Traditionally, non-profit organisations (NPOs) have measured their performance in terms of how many Rands they raised, how many they spent, and how many people they helped along the way. That’s just not good enough anymore. Today, South Africa’s NPOs are having to change the way they measure the impact of their work to secure their futures – and those of the people who depend on them.
Measuring social impact is critical for a number of reasons, not least of which is the need to secure continued funding at a time when donors are cutting back on their spending, and social needs have escalated. Good measurement also identifies initiatives that are not performing at their best, so the necessary changes can be made to ensure that every Rand has the biggest impact possible.
But how do NPOs assess something as nebulous as social change? What metrics does one use to measure and evaluate actual social impact, especially where every organisation’s work and outcomes are different? It’s a major challenge, but it’s one that the entire sector is having to confront as they look to not only make a greater impact, but to demonstrate that impact in a way that donors can be assured that their resources are having a meaningful effect.
If we define social impact as the effect that your actions have on people, communities and broader society, measuring that impact starts with having a clear understanding of what you, as a funder or NPO, want to achieve. What are the outcomes that you want to see? What kind of inputs are needed to achieve that goal? This type of clear thought process is critical to ensuring that every investment is not only secured, but then goes as far as possible.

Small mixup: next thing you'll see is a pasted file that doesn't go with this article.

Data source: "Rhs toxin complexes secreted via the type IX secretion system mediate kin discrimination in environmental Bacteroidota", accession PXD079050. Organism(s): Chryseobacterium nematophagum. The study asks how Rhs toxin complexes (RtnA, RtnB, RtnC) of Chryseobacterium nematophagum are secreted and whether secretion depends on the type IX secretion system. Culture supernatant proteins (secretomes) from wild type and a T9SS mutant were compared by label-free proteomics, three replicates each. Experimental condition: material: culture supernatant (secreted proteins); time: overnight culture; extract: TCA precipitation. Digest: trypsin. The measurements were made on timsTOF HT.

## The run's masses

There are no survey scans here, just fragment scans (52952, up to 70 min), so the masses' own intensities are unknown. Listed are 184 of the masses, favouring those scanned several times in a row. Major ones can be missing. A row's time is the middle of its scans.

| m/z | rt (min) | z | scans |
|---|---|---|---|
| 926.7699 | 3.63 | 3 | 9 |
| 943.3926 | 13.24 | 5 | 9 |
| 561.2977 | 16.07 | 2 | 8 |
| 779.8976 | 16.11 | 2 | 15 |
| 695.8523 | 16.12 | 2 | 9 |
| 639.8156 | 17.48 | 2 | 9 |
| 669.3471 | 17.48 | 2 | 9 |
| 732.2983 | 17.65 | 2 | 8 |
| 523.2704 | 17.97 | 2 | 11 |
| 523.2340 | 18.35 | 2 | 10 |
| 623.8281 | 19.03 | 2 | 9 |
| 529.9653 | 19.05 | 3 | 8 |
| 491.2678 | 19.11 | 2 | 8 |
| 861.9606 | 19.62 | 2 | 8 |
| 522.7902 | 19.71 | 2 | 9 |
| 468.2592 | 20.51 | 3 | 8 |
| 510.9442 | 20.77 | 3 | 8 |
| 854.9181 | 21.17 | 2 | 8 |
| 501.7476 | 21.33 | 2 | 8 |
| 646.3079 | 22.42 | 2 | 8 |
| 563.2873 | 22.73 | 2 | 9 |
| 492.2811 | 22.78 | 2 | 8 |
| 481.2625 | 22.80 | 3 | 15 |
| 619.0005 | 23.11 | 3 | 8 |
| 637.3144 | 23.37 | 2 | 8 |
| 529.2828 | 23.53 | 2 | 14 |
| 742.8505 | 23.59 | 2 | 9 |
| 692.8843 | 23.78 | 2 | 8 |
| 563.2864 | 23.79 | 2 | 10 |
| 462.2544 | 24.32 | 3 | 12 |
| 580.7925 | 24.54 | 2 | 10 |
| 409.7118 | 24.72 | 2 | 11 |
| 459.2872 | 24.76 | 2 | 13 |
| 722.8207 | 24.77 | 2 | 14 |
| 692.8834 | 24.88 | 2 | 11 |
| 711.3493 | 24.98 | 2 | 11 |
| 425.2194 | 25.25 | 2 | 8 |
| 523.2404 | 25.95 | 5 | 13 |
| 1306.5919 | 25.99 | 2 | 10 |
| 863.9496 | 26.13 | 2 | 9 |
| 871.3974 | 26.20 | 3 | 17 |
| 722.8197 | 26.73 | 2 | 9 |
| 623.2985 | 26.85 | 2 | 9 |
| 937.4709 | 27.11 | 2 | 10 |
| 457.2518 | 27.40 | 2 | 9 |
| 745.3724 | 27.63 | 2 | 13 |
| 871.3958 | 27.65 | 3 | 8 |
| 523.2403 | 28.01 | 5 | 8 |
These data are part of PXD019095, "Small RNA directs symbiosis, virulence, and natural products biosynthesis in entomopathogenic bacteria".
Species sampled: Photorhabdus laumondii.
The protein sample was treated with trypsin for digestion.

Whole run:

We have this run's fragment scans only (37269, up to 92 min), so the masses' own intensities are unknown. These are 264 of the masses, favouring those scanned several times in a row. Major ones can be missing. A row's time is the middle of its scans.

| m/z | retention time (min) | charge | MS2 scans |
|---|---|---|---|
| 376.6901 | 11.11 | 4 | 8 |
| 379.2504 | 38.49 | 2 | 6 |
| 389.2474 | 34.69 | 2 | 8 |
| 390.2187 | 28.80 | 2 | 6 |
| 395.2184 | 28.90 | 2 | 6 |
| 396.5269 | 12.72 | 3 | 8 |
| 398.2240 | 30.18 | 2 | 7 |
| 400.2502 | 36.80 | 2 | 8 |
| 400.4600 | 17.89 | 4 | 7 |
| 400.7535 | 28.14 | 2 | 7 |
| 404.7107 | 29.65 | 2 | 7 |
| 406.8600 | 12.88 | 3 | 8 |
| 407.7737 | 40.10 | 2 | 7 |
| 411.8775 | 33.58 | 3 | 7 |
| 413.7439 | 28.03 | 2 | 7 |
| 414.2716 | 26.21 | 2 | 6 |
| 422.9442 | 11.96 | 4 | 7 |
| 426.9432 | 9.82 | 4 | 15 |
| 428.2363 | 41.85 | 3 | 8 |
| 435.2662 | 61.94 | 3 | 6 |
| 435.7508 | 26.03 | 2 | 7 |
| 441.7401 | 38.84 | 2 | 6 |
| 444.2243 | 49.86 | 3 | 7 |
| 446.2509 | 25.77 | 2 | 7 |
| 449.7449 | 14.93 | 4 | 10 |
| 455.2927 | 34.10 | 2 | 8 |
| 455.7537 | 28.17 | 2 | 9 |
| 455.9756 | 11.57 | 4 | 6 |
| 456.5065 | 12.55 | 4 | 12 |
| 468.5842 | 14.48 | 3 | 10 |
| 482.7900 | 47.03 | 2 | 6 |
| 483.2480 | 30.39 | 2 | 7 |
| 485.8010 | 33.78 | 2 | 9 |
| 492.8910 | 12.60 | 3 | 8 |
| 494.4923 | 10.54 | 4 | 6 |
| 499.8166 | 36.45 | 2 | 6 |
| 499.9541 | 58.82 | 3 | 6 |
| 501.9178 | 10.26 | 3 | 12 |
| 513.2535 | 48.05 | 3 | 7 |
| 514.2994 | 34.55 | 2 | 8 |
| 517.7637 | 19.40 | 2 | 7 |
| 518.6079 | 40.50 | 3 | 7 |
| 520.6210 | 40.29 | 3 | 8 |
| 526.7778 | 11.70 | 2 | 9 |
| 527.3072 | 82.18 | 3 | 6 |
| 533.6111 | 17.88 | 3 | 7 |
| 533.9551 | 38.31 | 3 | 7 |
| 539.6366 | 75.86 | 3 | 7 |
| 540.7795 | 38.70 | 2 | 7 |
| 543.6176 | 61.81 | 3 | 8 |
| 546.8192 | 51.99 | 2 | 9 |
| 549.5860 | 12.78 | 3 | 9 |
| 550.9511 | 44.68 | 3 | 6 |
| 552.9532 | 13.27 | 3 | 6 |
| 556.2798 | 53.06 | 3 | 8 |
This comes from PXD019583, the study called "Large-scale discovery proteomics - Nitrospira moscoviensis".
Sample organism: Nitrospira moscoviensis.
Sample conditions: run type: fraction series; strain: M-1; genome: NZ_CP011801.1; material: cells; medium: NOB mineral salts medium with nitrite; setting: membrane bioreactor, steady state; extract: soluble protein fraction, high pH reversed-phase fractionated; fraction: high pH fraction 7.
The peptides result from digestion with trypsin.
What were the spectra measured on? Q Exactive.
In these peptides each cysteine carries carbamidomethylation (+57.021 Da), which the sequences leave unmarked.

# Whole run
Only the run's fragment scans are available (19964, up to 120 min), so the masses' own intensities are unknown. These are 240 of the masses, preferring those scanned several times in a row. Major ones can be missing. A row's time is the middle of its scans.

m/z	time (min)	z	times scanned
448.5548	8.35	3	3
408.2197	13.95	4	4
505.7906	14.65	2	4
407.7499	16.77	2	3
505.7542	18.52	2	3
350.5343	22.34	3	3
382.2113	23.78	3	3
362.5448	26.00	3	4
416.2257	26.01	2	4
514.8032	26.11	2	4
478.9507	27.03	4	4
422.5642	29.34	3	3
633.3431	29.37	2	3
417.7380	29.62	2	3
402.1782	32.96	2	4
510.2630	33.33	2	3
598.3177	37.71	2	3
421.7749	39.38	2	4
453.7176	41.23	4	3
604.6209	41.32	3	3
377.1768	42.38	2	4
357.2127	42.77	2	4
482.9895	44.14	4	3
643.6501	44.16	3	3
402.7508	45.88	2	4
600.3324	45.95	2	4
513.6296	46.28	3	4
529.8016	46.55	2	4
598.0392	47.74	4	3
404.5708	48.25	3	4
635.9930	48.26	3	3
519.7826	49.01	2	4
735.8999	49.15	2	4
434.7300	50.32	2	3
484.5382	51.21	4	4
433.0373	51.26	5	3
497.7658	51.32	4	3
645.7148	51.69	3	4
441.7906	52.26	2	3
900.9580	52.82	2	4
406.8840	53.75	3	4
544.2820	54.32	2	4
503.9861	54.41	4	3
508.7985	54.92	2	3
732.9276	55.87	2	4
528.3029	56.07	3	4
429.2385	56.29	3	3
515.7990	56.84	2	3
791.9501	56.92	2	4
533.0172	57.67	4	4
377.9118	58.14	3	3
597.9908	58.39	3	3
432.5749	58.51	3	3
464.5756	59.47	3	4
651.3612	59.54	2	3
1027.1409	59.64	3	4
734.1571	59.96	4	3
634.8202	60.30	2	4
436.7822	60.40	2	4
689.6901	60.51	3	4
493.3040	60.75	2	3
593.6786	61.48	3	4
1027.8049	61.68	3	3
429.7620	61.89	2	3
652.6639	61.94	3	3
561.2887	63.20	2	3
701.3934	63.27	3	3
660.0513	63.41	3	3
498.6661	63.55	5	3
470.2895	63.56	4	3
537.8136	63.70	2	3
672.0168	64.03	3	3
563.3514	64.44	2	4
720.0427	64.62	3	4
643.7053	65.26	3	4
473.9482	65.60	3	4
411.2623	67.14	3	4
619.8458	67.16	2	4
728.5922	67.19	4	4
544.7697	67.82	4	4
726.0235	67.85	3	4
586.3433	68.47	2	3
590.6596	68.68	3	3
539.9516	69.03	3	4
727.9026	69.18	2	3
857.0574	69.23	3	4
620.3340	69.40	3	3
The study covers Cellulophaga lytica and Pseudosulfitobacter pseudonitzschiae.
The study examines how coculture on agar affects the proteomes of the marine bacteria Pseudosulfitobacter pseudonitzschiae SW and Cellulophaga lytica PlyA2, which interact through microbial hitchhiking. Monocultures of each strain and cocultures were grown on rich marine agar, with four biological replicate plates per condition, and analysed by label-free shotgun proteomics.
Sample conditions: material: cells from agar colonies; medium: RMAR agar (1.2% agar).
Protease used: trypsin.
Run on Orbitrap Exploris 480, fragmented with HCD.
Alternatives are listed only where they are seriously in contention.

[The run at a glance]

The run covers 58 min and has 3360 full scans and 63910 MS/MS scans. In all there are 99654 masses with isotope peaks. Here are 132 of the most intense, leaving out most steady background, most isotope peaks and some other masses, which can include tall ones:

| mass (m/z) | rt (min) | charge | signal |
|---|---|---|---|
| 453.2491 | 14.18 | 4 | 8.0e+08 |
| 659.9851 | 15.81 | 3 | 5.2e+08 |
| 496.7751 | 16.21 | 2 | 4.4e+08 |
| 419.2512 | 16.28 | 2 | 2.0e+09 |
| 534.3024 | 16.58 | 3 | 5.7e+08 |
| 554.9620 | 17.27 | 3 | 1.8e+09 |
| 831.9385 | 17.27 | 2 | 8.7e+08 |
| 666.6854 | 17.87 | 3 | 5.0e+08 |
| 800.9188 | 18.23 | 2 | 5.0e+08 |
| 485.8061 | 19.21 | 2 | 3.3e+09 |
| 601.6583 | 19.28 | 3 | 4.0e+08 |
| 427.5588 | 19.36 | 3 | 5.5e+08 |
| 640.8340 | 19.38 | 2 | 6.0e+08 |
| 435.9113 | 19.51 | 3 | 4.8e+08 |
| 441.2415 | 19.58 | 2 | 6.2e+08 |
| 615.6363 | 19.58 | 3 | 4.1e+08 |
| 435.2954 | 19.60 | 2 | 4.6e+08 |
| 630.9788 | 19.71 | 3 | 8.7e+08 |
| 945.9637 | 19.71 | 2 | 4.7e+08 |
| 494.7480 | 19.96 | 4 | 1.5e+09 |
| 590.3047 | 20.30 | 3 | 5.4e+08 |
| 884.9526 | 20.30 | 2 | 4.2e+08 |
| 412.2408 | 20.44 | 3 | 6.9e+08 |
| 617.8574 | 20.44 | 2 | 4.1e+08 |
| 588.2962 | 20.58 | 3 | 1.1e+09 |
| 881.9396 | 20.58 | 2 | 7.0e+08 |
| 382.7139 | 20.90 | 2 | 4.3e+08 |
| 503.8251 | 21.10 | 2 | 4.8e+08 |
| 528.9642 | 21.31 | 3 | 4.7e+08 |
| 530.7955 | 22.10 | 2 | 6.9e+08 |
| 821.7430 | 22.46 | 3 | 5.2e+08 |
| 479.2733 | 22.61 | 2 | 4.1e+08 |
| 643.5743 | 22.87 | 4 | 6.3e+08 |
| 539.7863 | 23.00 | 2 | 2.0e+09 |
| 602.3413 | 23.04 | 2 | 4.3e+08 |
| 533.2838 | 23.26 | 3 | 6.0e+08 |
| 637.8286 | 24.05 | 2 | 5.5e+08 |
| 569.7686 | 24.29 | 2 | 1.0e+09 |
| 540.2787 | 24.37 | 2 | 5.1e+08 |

Many NPOs fall into the trap of trying to be everything to everybody. In the process, they spread themselves too fine and their impact is diluted or lost. By having a laser focus on who you are and what you should be, you will know what you need to measure. And that doesn’t mean measuring the number of meals given out: the real impact comes through demonstrating whether the recipients have gained weight, are healthier, and have better cognitive abilities, for example.
To do this, it’s important to produce data that matters, and that includes the voices of the people who are impacted. This data must be actionable by the NPOs doing the work, and provide insights and guidance for the funders who support that work.
A great example of this is OVCmeasure, a measuring and evaluation application developed for orphaned and vulnerable children care organisations. OVCmeasure talks specifically about moving beyond counting the number of children it serves, to quantifying the change it is effecting in their lives.
OVCmeasure measures the well-being of beneficiaries, based on the Child Status Index (CSI) used by UNICEF. The data gathered, through questionnaires and notes, is then aggregated and interpreted to support decision making, specifically in terms of resource allocation, programmes and interventions.
OVCmeasure’s CEO, Meyer Conradie, describes social impact measurement as ‘a marriage between science and real life, using hard science and the hearts of employees together to ensure a true and lasting impact’. That’s the perfect description of social impact measurement – and it’s one that we’d certainly like to see adopted more broadly across the NPO sector.
Right now, we’re facing a watershed moment for the social impact sector. Our challenge is to use impact measurement as a transformative opportunity, both for the sector and the millions of South Africans who depend on it. It’s an opportunity we can’t afford to miss.